In this drawing, I wanted to emphasize the cool shade of Billie's hair, so I made it even more silvery than in reality. This choice enhanced her bold character and balanced the sweet face in my stylized drawing.

7. What if you can't pinpoint what's wrong?

  • Take a break: Sometimes, when you've been drawing for too long, it's hard to see what's incorrect. Step away from your drawing, have a coffee, and come back the next day. I personally prefer not to publish my drawings on the same day I create them, as I always notice my mistakes the following day.

  • Take a photo: It's interesting how taking a photo often reveals mistakes that are not apparent in the original drawing. Perhaps the camera lens enhances them? If you're still unsure, try flipping the image horizontally to view it with fresh eyes. This trick often helps me identify my mistakes.

  • Seek someone's opinion: Ask a trusted person for their feedback. Even if they don't draw portraits themselves, they may notice something off, such as an unusual eyes or the proportions that are off. You can also share your drawing with our group on Discord for constructive feedback.

  • Use transparent layers (for realistic portraits only): Load a photo or reference image into your digital art program and place it on top of your drawing with transparency. This allows you to compare the images and pinpoint where you made mistakes.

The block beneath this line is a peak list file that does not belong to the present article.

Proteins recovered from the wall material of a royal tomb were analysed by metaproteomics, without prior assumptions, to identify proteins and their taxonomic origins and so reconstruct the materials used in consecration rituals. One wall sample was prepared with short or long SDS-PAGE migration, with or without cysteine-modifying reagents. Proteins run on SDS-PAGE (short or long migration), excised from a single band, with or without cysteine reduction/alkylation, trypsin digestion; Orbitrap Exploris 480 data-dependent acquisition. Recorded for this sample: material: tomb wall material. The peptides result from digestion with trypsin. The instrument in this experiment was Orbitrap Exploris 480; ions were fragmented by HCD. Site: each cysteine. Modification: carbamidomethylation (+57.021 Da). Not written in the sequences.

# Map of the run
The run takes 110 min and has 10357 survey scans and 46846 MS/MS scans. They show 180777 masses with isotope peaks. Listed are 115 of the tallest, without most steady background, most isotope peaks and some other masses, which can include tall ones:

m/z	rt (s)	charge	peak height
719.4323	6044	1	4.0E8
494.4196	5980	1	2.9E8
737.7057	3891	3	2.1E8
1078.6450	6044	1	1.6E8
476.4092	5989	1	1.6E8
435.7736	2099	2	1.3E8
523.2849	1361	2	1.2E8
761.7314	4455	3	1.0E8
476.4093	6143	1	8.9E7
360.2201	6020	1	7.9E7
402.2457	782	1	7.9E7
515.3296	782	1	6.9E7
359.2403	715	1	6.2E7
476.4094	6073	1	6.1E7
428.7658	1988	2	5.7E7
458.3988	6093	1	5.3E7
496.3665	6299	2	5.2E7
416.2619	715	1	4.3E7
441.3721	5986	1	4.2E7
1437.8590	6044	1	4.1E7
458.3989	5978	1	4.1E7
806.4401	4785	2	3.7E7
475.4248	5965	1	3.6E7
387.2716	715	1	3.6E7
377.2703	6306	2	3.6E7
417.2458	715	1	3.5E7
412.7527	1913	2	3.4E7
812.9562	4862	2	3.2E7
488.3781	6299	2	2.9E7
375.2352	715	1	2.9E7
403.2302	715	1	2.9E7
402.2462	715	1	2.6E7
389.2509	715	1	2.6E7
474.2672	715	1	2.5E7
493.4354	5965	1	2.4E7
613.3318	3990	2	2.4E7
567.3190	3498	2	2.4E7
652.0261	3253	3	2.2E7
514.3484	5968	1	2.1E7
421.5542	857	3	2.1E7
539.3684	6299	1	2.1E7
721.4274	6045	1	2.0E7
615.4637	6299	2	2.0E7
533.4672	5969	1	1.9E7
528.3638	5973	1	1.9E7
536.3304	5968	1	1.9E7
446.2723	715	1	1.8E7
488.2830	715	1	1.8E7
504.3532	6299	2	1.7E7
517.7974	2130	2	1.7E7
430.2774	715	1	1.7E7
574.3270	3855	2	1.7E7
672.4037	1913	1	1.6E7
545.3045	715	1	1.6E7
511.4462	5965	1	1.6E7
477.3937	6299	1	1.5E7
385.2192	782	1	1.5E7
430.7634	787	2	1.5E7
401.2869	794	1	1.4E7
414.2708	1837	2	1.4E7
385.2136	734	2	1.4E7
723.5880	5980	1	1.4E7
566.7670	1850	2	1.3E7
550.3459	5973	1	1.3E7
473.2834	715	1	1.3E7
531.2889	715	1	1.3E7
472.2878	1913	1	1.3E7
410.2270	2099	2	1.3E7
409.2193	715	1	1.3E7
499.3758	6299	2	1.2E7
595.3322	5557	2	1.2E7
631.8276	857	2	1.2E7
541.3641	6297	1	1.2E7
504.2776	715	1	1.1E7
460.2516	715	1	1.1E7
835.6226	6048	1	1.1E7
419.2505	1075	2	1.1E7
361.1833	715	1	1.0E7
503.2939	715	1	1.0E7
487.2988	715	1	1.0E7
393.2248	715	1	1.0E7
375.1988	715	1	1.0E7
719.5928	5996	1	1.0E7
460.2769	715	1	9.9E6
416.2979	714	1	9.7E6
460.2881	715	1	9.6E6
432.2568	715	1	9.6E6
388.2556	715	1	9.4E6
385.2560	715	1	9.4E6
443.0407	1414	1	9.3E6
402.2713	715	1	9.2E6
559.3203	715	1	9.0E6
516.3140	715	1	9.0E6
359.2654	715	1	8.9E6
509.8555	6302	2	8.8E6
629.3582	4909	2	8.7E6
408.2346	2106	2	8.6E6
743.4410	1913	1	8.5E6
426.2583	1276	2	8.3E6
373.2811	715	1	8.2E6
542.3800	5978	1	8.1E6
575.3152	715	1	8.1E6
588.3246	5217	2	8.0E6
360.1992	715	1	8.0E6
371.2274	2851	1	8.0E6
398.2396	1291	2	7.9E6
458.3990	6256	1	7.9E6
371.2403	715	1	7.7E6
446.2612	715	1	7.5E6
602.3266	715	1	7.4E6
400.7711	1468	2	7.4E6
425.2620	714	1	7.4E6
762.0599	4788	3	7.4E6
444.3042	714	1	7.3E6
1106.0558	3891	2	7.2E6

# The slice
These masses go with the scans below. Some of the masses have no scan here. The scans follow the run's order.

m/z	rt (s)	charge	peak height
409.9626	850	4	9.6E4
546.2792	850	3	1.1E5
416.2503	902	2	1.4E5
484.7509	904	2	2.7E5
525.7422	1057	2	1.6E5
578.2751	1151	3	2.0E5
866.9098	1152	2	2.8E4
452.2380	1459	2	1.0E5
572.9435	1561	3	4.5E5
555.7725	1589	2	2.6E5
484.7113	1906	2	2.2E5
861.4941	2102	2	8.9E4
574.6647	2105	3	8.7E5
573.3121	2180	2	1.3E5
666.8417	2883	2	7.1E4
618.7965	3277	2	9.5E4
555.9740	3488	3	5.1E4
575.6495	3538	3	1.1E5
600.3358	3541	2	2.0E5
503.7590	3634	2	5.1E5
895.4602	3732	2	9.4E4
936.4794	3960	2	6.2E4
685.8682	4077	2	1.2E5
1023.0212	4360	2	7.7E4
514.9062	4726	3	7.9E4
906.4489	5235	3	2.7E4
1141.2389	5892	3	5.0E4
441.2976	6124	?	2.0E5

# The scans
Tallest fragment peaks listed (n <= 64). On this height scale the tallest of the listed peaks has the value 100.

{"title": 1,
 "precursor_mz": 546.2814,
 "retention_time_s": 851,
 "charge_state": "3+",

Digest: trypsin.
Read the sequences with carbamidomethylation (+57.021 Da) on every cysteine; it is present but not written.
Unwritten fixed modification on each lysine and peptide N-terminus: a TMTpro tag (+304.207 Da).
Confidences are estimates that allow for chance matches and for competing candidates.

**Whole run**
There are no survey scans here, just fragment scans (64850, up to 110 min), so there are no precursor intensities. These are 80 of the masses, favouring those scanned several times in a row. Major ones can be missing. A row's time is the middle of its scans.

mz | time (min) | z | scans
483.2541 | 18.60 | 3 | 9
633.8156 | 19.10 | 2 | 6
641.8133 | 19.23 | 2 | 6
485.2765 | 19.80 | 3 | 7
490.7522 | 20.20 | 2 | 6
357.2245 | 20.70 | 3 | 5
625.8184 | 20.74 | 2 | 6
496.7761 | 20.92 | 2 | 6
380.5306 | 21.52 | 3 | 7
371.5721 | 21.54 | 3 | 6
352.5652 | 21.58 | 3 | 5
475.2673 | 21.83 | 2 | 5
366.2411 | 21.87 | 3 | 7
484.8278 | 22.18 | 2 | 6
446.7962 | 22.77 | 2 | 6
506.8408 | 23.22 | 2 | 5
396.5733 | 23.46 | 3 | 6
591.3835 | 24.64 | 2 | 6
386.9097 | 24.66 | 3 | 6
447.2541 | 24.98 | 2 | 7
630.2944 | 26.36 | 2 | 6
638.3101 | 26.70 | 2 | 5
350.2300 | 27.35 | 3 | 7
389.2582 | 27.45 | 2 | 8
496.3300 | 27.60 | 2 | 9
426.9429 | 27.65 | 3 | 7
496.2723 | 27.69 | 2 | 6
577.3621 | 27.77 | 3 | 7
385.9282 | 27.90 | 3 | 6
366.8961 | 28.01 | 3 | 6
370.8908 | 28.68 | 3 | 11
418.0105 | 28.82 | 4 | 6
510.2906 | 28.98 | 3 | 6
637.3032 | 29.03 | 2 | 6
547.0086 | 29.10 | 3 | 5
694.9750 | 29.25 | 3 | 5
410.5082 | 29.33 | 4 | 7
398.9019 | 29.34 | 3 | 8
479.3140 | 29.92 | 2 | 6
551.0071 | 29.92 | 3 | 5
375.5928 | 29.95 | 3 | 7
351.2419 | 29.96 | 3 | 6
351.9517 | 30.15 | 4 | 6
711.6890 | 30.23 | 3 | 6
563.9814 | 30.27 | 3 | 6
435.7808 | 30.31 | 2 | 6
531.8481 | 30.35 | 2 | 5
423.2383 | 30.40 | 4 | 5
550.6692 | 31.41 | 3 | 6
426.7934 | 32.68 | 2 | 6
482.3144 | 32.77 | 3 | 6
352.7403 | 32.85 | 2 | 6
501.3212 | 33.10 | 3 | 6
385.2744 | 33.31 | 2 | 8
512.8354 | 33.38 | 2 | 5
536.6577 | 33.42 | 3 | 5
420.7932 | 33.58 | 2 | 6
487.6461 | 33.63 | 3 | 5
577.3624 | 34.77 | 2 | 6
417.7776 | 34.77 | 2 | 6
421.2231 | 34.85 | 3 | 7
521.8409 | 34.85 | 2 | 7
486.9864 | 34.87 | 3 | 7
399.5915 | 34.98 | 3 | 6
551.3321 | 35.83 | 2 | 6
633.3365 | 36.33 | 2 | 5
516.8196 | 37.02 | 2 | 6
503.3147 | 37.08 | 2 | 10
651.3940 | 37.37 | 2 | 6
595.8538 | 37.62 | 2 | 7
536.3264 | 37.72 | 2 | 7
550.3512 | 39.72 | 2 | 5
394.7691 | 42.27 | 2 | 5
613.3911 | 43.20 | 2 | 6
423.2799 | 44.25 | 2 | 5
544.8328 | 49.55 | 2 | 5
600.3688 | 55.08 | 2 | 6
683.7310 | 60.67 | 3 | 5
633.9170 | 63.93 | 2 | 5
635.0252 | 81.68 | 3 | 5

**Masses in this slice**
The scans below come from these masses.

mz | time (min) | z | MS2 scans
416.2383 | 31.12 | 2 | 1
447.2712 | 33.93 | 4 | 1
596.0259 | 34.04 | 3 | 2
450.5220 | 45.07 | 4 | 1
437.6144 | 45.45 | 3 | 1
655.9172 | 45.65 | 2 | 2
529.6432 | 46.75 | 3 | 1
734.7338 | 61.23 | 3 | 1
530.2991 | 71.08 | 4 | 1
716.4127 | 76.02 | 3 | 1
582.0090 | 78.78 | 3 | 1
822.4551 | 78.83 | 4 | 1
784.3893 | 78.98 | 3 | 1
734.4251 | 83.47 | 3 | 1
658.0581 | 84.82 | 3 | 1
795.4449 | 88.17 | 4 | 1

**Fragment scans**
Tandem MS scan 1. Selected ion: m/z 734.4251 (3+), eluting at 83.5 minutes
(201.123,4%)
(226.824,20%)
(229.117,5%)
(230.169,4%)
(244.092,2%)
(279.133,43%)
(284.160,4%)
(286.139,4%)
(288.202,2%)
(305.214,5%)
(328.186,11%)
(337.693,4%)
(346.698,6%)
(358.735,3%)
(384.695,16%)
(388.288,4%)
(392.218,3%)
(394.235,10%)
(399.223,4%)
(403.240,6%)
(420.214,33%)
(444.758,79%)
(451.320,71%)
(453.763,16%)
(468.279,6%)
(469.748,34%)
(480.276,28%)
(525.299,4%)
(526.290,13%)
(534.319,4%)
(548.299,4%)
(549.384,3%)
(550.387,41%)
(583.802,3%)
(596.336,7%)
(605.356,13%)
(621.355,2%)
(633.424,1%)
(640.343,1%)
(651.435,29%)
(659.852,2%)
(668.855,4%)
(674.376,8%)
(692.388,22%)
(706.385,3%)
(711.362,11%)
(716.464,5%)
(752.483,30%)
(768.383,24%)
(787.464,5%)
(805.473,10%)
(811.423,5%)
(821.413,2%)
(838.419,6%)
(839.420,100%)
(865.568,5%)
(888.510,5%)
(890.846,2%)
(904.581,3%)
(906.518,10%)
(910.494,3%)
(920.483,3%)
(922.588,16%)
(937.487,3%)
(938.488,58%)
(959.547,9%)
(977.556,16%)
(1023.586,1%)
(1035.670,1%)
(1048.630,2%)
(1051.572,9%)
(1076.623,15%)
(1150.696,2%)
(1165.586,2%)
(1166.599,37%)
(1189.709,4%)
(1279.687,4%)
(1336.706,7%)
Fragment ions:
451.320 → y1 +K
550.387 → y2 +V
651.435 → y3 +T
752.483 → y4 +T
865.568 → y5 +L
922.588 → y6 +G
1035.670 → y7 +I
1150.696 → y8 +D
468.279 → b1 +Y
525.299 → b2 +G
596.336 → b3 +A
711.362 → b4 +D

• Tracing photos: Tracing can be a helpful tool, especially for beginners. By tracing pictures, you can develop muscle memory and understand the true shapes, contours, and distances, rather than relying on appearances. However, keep in mind that this exercise should complement your freehand drawing practice, which is essential as a foundation.

That's all for now! I hope my answer provides a broader perspective than just focusing on proportions. I hope these tips will be helpful to you!


If you would like to learn more, I invite you to subscribe to my Patreon, where you can gain access to exclusive content. Additionally, you can check out my Domestika courses on Portrait Sketchbooking and Drawing Portraits with Colored Pencils. Don't forget to follow me on Instagram and TikTok for regular updates!


Happy doodling!


1 Comment

thank you gaby niko this is very helpful.